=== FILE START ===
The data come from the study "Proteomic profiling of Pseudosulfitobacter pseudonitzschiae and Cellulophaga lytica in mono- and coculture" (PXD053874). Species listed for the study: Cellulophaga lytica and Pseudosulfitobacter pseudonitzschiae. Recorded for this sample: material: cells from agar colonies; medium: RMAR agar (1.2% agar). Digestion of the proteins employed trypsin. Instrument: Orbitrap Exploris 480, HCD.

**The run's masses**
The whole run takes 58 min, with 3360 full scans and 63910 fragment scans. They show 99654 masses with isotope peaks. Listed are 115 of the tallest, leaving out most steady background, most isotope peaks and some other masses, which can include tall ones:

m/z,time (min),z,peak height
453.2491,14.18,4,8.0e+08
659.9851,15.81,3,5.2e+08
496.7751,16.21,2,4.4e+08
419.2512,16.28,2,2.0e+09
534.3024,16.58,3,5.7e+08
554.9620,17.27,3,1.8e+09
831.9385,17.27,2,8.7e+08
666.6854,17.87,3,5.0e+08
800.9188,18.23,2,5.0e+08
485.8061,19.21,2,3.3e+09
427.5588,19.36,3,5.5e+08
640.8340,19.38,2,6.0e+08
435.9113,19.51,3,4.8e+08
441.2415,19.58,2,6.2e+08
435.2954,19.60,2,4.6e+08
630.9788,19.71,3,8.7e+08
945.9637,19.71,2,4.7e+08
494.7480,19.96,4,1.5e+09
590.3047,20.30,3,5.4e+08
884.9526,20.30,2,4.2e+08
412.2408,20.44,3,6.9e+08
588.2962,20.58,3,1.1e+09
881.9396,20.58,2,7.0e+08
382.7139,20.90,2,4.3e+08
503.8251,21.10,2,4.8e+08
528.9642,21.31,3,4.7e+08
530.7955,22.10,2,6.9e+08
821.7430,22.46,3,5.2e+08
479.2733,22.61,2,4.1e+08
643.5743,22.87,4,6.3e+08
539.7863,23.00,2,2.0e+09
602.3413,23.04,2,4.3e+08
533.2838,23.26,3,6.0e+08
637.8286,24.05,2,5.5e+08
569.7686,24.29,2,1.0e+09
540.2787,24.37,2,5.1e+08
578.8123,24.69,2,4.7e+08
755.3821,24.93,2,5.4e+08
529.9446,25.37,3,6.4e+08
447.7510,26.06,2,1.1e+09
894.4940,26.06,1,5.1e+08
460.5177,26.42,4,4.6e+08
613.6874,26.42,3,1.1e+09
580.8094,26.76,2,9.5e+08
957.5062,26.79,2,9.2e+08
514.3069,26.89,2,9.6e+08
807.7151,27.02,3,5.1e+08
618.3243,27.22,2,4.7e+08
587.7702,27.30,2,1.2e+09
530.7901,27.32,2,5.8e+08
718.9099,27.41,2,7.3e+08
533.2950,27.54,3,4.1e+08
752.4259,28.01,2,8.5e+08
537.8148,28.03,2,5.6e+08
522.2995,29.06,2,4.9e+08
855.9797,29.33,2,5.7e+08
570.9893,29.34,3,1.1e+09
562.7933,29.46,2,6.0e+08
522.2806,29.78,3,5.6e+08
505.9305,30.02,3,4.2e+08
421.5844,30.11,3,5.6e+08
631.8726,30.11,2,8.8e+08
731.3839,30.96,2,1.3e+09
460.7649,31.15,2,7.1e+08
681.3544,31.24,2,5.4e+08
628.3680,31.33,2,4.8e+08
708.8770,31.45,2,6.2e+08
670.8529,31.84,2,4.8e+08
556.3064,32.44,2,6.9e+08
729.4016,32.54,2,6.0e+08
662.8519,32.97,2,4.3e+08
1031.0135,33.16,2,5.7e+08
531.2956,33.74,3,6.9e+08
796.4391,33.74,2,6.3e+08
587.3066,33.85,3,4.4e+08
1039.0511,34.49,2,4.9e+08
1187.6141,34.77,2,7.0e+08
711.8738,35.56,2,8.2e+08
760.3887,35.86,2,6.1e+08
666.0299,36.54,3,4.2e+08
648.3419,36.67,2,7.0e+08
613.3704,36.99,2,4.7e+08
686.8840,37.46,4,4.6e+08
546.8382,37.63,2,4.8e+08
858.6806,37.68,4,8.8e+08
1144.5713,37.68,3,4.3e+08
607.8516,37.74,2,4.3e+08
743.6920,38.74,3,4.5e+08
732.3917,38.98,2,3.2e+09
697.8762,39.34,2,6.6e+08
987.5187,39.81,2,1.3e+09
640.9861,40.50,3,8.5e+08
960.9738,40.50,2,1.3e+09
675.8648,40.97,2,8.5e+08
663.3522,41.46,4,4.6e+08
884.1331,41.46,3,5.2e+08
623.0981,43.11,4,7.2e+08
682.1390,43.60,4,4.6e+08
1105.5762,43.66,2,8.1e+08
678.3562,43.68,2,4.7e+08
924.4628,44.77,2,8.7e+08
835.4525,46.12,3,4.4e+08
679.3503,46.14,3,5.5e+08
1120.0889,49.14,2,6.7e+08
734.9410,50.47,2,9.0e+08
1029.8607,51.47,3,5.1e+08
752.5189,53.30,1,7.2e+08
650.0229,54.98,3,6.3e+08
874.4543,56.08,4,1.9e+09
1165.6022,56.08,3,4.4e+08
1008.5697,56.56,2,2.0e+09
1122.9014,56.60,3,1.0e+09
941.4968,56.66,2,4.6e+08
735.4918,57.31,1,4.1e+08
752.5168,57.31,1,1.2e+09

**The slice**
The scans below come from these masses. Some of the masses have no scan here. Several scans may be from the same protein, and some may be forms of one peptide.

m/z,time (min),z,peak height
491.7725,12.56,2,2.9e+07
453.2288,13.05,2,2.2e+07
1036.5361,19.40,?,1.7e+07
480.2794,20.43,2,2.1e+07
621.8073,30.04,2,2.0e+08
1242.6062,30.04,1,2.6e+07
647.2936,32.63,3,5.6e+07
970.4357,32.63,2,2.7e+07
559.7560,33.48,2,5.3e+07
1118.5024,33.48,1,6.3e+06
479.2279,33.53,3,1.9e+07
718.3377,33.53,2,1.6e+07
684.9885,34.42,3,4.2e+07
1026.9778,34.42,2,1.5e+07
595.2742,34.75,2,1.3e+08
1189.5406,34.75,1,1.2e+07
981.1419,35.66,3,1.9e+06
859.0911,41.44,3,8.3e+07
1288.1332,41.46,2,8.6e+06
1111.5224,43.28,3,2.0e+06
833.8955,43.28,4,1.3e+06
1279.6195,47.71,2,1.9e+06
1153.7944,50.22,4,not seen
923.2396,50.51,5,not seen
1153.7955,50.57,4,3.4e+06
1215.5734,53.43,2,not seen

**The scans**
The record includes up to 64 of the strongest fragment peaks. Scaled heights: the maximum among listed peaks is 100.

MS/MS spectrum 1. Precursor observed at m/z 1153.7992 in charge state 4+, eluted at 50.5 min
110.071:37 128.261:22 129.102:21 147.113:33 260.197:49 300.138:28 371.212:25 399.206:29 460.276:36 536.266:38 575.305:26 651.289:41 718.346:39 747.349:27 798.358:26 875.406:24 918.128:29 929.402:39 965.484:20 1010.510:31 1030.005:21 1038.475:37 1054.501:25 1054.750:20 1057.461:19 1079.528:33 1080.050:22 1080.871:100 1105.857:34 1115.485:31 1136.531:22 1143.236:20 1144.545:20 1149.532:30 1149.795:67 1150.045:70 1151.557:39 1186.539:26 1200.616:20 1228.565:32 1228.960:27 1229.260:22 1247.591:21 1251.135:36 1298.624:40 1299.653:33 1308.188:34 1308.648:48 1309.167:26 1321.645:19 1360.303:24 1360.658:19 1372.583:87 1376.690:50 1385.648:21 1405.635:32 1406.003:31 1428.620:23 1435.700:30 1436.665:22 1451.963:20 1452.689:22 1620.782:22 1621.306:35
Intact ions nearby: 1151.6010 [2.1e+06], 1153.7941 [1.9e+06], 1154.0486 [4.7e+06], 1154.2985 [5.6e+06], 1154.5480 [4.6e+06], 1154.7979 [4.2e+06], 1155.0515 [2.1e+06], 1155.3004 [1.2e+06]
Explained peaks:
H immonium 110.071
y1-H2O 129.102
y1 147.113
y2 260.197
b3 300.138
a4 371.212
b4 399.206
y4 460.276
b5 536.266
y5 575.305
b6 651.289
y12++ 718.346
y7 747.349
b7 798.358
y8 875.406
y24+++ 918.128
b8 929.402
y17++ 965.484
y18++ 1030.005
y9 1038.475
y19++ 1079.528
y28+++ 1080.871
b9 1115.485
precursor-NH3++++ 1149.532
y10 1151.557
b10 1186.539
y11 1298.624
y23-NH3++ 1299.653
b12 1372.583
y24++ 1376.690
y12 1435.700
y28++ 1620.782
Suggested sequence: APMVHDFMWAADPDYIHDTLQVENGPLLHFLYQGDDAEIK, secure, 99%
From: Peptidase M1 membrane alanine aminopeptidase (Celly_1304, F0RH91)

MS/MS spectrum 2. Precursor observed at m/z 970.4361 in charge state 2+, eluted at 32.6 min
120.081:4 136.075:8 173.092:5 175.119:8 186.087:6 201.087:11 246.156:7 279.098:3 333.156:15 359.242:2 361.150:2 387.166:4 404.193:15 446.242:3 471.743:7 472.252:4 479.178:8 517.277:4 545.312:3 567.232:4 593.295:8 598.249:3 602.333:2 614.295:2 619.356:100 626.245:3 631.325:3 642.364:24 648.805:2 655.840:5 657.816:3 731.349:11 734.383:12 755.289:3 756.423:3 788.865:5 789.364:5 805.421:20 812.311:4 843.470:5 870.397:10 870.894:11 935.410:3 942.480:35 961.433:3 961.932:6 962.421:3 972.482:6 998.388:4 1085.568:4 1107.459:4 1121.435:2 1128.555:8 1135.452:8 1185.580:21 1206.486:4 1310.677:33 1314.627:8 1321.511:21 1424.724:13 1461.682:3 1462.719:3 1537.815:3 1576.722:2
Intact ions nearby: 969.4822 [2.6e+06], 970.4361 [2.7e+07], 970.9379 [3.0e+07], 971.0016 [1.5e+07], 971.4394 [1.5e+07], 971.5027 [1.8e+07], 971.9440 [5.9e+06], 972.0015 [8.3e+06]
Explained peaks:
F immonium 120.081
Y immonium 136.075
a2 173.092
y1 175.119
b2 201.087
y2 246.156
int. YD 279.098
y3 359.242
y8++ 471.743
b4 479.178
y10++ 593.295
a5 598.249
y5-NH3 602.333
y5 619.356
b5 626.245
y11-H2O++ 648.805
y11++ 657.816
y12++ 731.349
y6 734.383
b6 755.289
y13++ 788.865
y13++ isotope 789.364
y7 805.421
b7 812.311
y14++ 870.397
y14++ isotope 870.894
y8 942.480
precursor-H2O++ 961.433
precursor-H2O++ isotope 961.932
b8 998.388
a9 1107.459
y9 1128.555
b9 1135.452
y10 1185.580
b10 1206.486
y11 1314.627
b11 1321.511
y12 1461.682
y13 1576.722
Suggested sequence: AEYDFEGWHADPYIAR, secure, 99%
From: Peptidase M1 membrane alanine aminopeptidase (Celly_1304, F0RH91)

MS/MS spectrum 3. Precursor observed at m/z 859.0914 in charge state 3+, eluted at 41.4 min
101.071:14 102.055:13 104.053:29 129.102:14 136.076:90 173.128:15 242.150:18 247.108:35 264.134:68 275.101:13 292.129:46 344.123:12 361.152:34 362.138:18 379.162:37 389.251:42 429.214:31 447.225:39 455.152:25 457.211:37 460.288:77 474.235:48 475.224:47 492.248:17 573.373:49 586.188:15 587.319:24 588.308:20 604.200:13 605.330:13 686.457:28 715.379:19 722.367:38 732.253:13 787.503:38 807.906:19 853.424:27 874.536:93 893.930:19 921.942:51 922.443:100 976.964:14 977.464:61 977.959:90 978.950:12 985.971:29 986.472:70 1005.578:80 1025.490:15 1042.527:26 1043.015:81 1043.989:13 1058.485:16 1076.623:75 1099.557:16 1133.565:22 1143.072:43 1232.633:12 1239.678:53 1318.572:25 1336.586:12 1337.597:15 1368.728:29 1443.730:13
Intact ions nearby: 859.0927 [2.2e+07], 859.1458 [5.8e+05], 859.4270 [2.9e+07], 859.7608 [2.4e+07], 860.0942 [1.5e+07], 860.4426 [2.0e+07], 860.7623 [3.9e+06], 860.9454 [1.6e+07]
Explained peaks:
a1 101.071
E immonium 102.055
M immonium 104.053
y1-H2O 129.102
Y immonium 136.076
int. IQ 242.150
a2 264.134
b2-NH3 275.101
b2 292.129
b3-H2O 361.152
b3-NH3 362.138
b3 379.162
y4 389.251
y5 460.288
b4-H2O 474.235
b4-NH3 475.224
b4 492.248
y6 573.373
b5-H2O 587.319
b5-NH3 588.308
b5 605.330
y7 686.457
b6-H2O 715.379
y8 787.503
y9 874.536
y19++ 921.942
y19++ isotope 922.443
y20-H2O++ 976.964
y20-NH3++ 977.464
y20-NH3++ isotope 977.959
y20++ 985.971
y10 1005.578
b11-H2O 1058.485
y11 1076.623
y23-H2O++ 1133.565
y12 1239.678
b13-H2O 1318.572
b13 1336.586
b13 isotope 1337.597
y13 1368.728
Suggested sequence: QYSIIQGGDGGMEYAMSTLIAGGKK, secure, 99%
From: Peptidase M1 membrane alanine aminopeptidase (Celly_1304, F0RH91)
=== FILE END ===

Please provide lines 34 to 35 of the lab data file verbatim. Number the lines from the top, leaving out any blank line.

643.5743,22.87,4,6.3e+08
539.7863,23.00,2,2.0e+09